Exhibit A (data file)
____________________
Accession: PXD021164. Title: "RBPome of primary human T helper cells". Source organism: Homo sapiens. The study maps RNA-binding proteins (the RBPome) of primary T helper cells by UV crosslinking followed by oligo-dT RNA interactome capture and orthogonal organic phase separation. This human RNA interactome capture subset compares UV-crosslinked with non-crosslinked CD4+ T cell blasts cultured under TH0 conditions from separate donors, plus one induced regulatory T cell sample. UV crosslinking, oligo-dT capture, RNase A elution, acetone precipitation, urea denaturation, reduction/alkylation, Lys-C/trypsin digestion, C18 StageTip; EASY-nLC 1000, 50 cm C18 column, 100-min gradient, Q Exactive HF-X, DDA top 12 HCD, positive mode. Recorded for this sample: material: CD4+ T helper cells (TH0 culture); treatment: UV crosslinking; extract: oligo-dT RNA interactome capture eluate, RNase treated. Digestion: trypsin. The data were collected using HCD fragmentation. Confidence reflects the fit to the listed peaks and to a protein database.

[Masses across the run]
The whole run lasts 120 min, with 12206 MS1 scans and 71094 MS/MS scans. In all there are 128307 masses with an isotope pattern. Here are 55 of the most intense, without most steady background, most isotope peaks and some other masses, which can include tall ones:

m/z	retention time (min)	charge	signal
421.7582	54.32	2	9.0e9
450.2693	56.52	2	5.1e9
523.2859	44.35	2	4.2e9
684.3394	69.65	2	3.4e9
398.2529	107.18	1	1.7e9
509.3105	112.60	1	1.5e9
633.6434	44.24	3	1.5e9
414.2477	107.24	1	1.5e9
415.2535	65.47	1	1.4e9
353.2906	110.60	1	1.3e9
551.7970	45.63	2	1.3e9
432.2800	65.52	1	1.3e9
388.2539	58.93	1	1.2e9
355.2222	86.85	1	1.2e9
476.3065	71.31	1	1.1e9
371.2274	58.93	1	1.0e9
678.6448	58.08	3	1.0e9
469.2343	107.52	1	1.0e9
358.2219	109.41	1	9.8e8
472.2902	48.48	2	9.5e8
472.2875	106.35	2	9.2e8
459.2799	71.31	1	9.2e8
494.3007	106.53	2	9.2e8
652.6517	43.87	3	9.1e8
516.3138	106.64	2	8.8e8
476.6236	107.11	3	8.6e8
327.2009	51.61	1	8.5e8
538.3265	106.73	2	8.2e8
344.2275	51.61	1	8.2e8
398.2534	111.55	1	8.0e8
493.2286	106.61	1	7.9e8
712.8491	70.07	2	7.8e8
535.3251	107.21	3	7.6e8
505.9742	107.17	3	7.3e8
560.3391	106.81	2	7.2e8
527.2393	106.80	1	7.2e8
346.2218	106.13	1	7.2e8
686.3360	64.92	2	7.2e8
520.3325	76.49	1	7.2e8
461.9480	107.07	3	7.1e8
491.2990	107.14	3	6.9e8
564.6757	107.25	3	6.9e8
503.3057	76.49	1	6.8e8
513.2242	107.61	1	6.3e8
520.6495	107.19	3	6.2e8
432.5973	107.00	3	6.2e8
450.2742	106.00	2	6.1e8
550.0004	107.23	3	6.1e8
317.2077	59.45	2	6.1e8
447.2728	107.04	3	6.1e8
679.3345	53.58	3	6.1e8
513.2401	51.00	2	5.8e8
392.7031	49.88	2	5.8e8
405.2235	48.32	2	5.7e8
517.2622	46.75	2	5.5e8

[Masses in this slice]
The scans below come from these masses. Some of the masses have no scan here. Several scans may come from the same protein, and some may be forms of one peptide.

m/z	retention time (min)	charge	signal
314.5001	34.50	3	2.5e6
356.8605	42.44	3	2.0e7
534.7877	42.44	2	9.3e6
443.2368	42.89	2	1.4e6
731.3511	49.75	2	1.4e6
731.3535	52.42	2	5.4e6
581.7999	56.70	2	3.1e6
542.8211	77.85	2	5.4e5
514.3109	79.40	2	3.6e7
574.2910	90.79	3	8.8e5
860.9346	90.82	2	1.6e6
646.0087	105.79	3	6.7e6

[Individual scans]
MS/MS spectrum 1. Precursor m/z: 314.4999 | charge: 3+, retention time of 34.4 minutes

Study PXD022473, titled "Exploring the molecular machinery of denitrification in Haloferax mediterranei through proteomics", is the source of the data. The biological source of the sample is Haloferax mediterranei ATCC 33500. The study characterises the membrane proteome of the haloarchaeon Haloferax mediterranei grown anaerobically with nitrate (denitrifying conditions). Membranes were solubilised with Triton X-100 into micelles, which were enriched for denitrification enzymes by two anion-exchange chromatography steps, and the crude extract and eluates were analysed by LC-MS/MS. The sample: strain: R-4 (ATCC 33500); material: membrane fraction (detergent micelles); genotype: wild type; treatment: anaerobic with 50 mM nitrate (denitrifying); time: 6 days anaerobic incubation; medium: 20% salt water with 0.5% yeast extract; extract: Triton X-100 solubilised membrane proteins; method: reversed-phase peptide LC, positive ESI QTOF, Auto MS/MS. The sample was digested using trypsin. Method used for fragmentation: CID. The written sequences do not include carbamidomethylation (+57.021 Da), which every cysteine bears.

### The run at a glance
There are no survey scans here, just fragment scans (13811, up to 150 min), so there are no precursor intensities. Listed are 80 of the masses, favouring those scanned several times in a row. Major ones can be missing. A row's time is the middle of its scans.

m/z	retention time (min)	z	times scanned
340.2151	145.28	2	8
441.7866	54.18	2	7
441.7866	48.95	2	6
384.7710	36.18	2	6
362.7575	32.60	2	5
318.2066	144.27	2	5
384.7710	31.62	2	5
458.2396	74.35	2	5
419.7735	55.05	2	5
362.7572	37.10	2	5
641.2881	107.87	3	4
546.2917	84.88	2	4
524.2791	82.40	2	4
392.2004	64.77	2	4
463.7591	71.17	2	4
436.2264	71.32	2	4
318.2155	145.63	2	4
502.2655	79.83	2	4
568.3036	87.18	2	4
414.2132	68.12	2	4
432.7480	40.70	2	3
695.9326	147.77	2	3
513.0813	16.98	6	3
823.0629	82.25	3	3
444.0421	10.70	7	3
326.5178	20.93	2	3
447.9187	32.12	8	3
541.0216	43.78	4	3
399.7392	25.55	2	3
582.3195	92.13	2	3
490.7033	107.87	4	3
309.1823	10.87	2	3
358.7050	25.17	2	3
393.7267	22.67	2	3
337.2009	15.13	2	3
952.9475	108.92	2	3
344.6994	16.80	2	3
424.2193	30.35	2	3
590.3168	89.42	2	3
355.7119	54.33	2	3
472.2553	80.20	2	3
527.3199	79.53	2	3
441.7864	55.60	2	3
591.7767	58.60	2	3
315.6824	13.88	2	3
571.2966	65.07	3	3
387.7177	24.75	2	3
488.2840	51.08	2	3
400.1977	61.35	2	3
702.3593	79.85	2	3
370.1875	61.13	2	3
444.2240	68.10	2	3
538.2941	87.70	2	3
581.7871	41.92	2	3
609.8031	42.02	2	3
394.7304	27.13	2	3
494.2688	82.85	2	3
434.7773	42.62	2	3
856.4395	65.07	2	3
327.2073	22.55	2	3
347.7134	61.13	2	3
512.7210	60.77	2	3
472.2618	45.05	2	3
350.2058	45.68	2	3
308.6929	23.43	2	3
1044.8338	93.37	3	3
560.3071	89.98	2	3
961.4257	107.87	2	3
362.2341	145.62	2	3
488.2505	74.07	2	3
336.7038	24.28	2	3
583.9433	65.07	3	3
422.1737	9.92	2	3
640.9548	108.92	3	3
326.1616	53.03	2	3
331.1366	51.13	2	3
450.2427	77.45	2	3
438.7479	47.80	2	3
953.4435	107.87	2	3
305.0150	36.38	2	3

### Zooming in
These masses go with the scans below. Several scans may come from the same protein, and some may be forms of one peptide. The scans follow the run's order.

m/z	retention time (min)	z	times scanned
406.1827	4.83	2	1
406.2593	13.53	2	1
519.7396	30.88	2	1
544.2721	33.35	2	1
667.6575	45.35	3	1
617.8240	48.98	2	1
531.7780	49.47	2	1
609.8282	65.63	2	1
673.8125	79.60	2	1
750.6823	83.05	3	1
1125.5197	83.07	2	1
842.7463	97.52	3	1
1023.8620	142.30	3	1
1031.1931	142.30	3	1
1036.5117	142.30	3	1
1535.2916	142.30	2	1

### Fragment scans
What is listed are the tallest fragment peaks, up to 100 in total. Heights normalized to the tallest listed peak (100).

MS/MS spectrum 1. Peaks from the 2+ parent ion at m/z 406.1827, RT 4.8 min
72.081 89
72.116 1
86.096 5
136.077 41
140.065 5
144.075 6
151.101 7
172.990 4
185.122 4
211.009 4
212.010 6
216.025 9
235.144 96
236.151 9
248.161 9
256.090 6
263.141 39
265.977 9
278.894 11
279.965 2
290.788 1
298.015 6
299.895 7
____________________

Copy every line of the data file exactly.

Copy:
Accession: PXD021164. Title: "RBPome of primary human T helper cells". Source organism: Homo sapiens. The study maps RNA-binding proteins (the RBPome) of primary T helper cells by UV crosslinking followed by oligo-dT RNA interactome capture and orthogonal organic phase separation. This human RNA interactome capture subset compares UV-crosslinked with non-crosslinked CD4+ T cell blasts cultured under TH0 conditions from separate donors, plus one induced regulatory T cell sample. UV crosslinking, oligo-dT capture, RNase A elution, acetone precipitation, urea denaturation, reduction/alkylation, Lys-C/trypsin digestion, C18 StageTip; EASY-nLC 1000, 50 cm C18 column, 100-min gradient, Q Exactive HF-X, DDA top 12 HCD, positive mode. Recorded for this sample: material: CD4+ T helper cells (TH0 culture); treatment: UV crosslinking; extract: oligo-dT RNA interactome capture eluate, RNase treated. Digestion: trypsin. The data were collected using HCD fragmentation. Confidence reflects the fit to the listed peaks and to a protein database.

[Masses across the run]
The whole run lasts 120 min, with 12206 MS1 scans and 71094 MS/MS scans. In all there are 128307 masses with an isotope pattern. Here are 55 of the most intense, without most steady background, most isotope peaks and some other masses, which can include tall ones:

m/z	retention time (min)	charge	signal
421.7582	54.32	2	9.0e9
450.2693	56.52	2	5.1e9
523.2859	44.35	2	4.2e9
684.3394	69.65	2	3.4e9
398.2529	107.18	1	1.7e9
509.3105	112.60	1	1.5e9
633.6434	44.24	3	1.5e9
414.2477	107.24	1	1.5e9
415.2535	65.47	1	1.4e9
353.2906	110.60	1	1.3e9
551.7970	45.63	2	1.3e9
432.2800	65.52	1	1.3e9
388.2539	58.93	1	1.2e9
355.2222	86.85	1	1.2e9
476.3065	71.31	1	1.1e9
371.2274	58.93	1	1.0e9
678.6448	58.08	3	1.0e9
469.2343	107.52	1	1.0e9
358.2219	109.41	1	9.8e8
472.2902	48.48	2	9.5e8
472.2875	106.35	2	9.2e8
459.2799	71.31	1	9.2e8
494.3007	106.53	2	9.2e8
652.6517	43.87	3	9.1e8
516.3138	106.64	2	8.8e8
476.6236	107.11	3	8.6e8
327.2009	51.61	1	8.5e8
538.3265	106.73	2	8.2e8
344.2275	51.61	1	8.2e8
398.2534	111.55	1	8.0e8
493.2286	106.61	1	7.9e8
712.8491	70.07	2	7.8e8
535.3251	107.21	3	7.6e8
505.9742	107.17	3	7.3e8
560.3391	106.81	2	7.2e8
527.2393	106.80	1	7.2e8
346.2218	106.13	1	7.2e8
686.3360	64.92	2	7.2e8
520.3325	76.49	1	7.2e8
461.9480	107.07	3	7.1e8
491.2990	107.14	3	6.9e8
564.6757	107.25	3	6.9e8
503.3057	76.49	1	6.8e8
513.2242	107.61	1	6.3e8
520.6495	107.19	3	6.2e8
432.5973	107.00	3	6.2e8
450.2742	106.00	2	6.1e8
550.0004	107.23	3	6.1e8
317.2077	59.45	2	6.1e8
447.2728	107.04	3	6.1e8
679.3345	53.58	3	6.1e8
513.2401	51.00	2	5.8e8
392.7031	49.88	2	5.8e8
405.2235	48.32	2	5.7e8
517.2622	46.75	2	5.5e8

[Masses in this slice]
The scans below come from these masses. Some of the masses have no scan here. Several scans may come from the same protein, and some may be forms of one peptide.

m/z	retention time (min)	charge	signal
314.5001	34.50	3	2.5e6
356.8605	42.44	3	2.0e7
534.7877	42.44	2	9.3e6
443.2368	42.89	2	1.4e6
731.3511	49.75	2	1.4e6
731.3535	52.42	2	5.4e6
581.7999	56.70	2	3.1e6
542.8211	77.85	2	5.4e5
514.3109	79.40	2	3.6e7
574.2910	90.79	3	8.8e5
860.9346	90.82	2	1.6e6
646.0087	105.79	3	6.7e6

[Individual scans]
MS/MS spectrum 1. Precursor m/z: 314.4999 | charge: 3+, retention time of 34.4 minutes

Study PXD022473, titled "Exploring the molecular machinery of denitrification in Haloferax mediterranei through proteomics", is the source of the data. The biological source of the sample is Haloferax mediterranei ATCC 33500. The study characterises the membrane proteome of the haloarchaeon Haloferax mediterranei grown anaerobically with nitrate (denitrifying conditions). Membranes were solubilised with Triton X-100 into micelles, which were enriched for denitrification enzymes by two anion-exchange chromatography steps, and the crude extract and eluates were analysed by LC-MS/MS. The sample: strain: R-4 (ATCC 33500); material: membrane fraction (detergent micelles); genotype: wild type; treatment: anaerobic with 50 mM nitrate (denitrifying); time: 6 days anaerobic incubation; medium: 20% salt water with 0.5% yeast extract; extract: Triton X-100 solubilised membrane proteins; method: reversed-phase peptide LC, positive ESI QTOF, Auto MS/MS. The sample was digested using trypsin. Method used for fragmentation: CID. The written sequences do not include carbamidomethylation (+57.021 Da), which every cysteine bears.

### The run at a glance
There are no survey scans here, just fragment scans (13811, up to 150 min), so there are no precursor intensities. Listed are 80 of the masses, favouring those scanned several times in a row. Major ones can be missing. A row's time is the middle of its scans.

m/z	retention time (min)	z	times scanned
340.2151	145.28	2	8
441.7866	54.18	2	7
441.7866	48.95	2	6
384.7710	36.18	2	6
362.7575	32.60	2	5
318.2066	144.27	2	5
384.7710	31.62	2	5
458.2396	74.35	2	5
419.7735	55.05	2	5
362.7572	37.10	2	5
641.2881	107.87	3	4
546.2917	84.88	2	4
524.2791	82.40	2	4
392.2004	64.77	2	4
463.7591	71.17	2	4
436.2264	71.32	2	4
318.2155	145.63	2	4
502.2655	79.83	2	4
568.3036	87.18	2	4
414.2132	68.12	2	4
432.7480	40.70	2	3
695.9326	147.77	2	3
513.0813	16.98	6	3
823.0629	82.25	3	3
444.0421	10.70	7	3
326.5178	20.93	2	3
447.9187	32.12	8	3
541.0216	43.78	4	3
399.7392	25.55	2	3
582.3195	92.13	2	3
490.7033	107.87	4	3
309.1823	10.87	2	3
358.7050	25.17	2	3
393.7267	22.67	2	3
337.2009	15.13	2	3
952.9475	108.92	2	3
344.6994	16.80	2	3
424.2193	30.35	2	3
590.3168	89.42	2	3
355.7119	54.33	2	3
472.2553	80.20	2	3
527.3199	79.53	2	3
441.7864	55.60	2	3
591.7767	58.60	2	3
315.6824	13.88	2	3
571.2966	65.07	3	3
387.7177	24.75	2	3
488.2840	51.08	2	3
400.1977	61.35	2	3
702.3593	79.85	2	3
370.1875	61.13	2	3
444.2240	68.10	2	3
538.2941	87.70	2	3
581.7871	41.92	2	3
609.8031	42.02	2	3
394.7304	27.13	2	3
494.2688	82.85	2	3
434.7773	42.62	2	3
856.4395	65.07	2	3
327.2073	22.55	2	3
347.7134	61.13	2	3
512.7210	60.77	2	3
472.2618	45.05	2	3
350.2058	45.68	2	3
308.6929	23.43	2	3
1044.8338	93.37	3	3
560.3071	89.98	2	3
961.4257	107.87	2	3
362.2341	145.62	2	3
488.2505	74.07	2	3
336.7038	24.28	2	3
583.9433	65.07	3	3
422.1737	9.92	2	3
640.9548	108.92	3	3
326.1616	53.03	2	3
331.1366	51.13	2	3
450.2427	77.45	2	3
438.7479	47.80	2	3
953.4435	107.87	2	3
305.0150	36.38	2	3

### Zooming in
These masses go with the scans below. Several scans may come from the same protein, and some may be forms of one peptide. The scans follow the run's order.

m/z	retention time (min)	z	times scanned
406.1827	4.83	2	1
406.2593	13.53	2	1
519.7396	30.88	2	1
544.2721	33.35	2	1
667.6575	45.35	3	1
617.8240	48.98	2	1
531.7780	49.47	2	1
609.8282	65.63	2	1
673.8125	79.60	2	1
750.6823	83.05	3	1
1125.5197	83.07	2	1
842.7463	97.52	3	1
1023.8620	142.30	3	1
1031.1931	142.30	3	1
1036.5117	142.30	3	1
1535.2916	142.30	2	1

### Fragment scans
What is listed are the tallest fragment peaks, up to 100 in total. Heights normalized to the tallest listed peak (100).

MS/MS spectrum 1. Peaks from the 2+ parent ion at m/z 406.1827, RT 4.8 min
72.081 89
72.116 1
86.096 5
136.077 41
140.065 5
144.075 6
151.101 7
172.990 4
185.122 4
211.009 4
212.010 6
216.025 9
235.144 96
236.151 9
248.161 9
256.090 6
263.141 39
265.977 9
278.894 11
279.965 2
290.788 1
298.015 6
299.895 7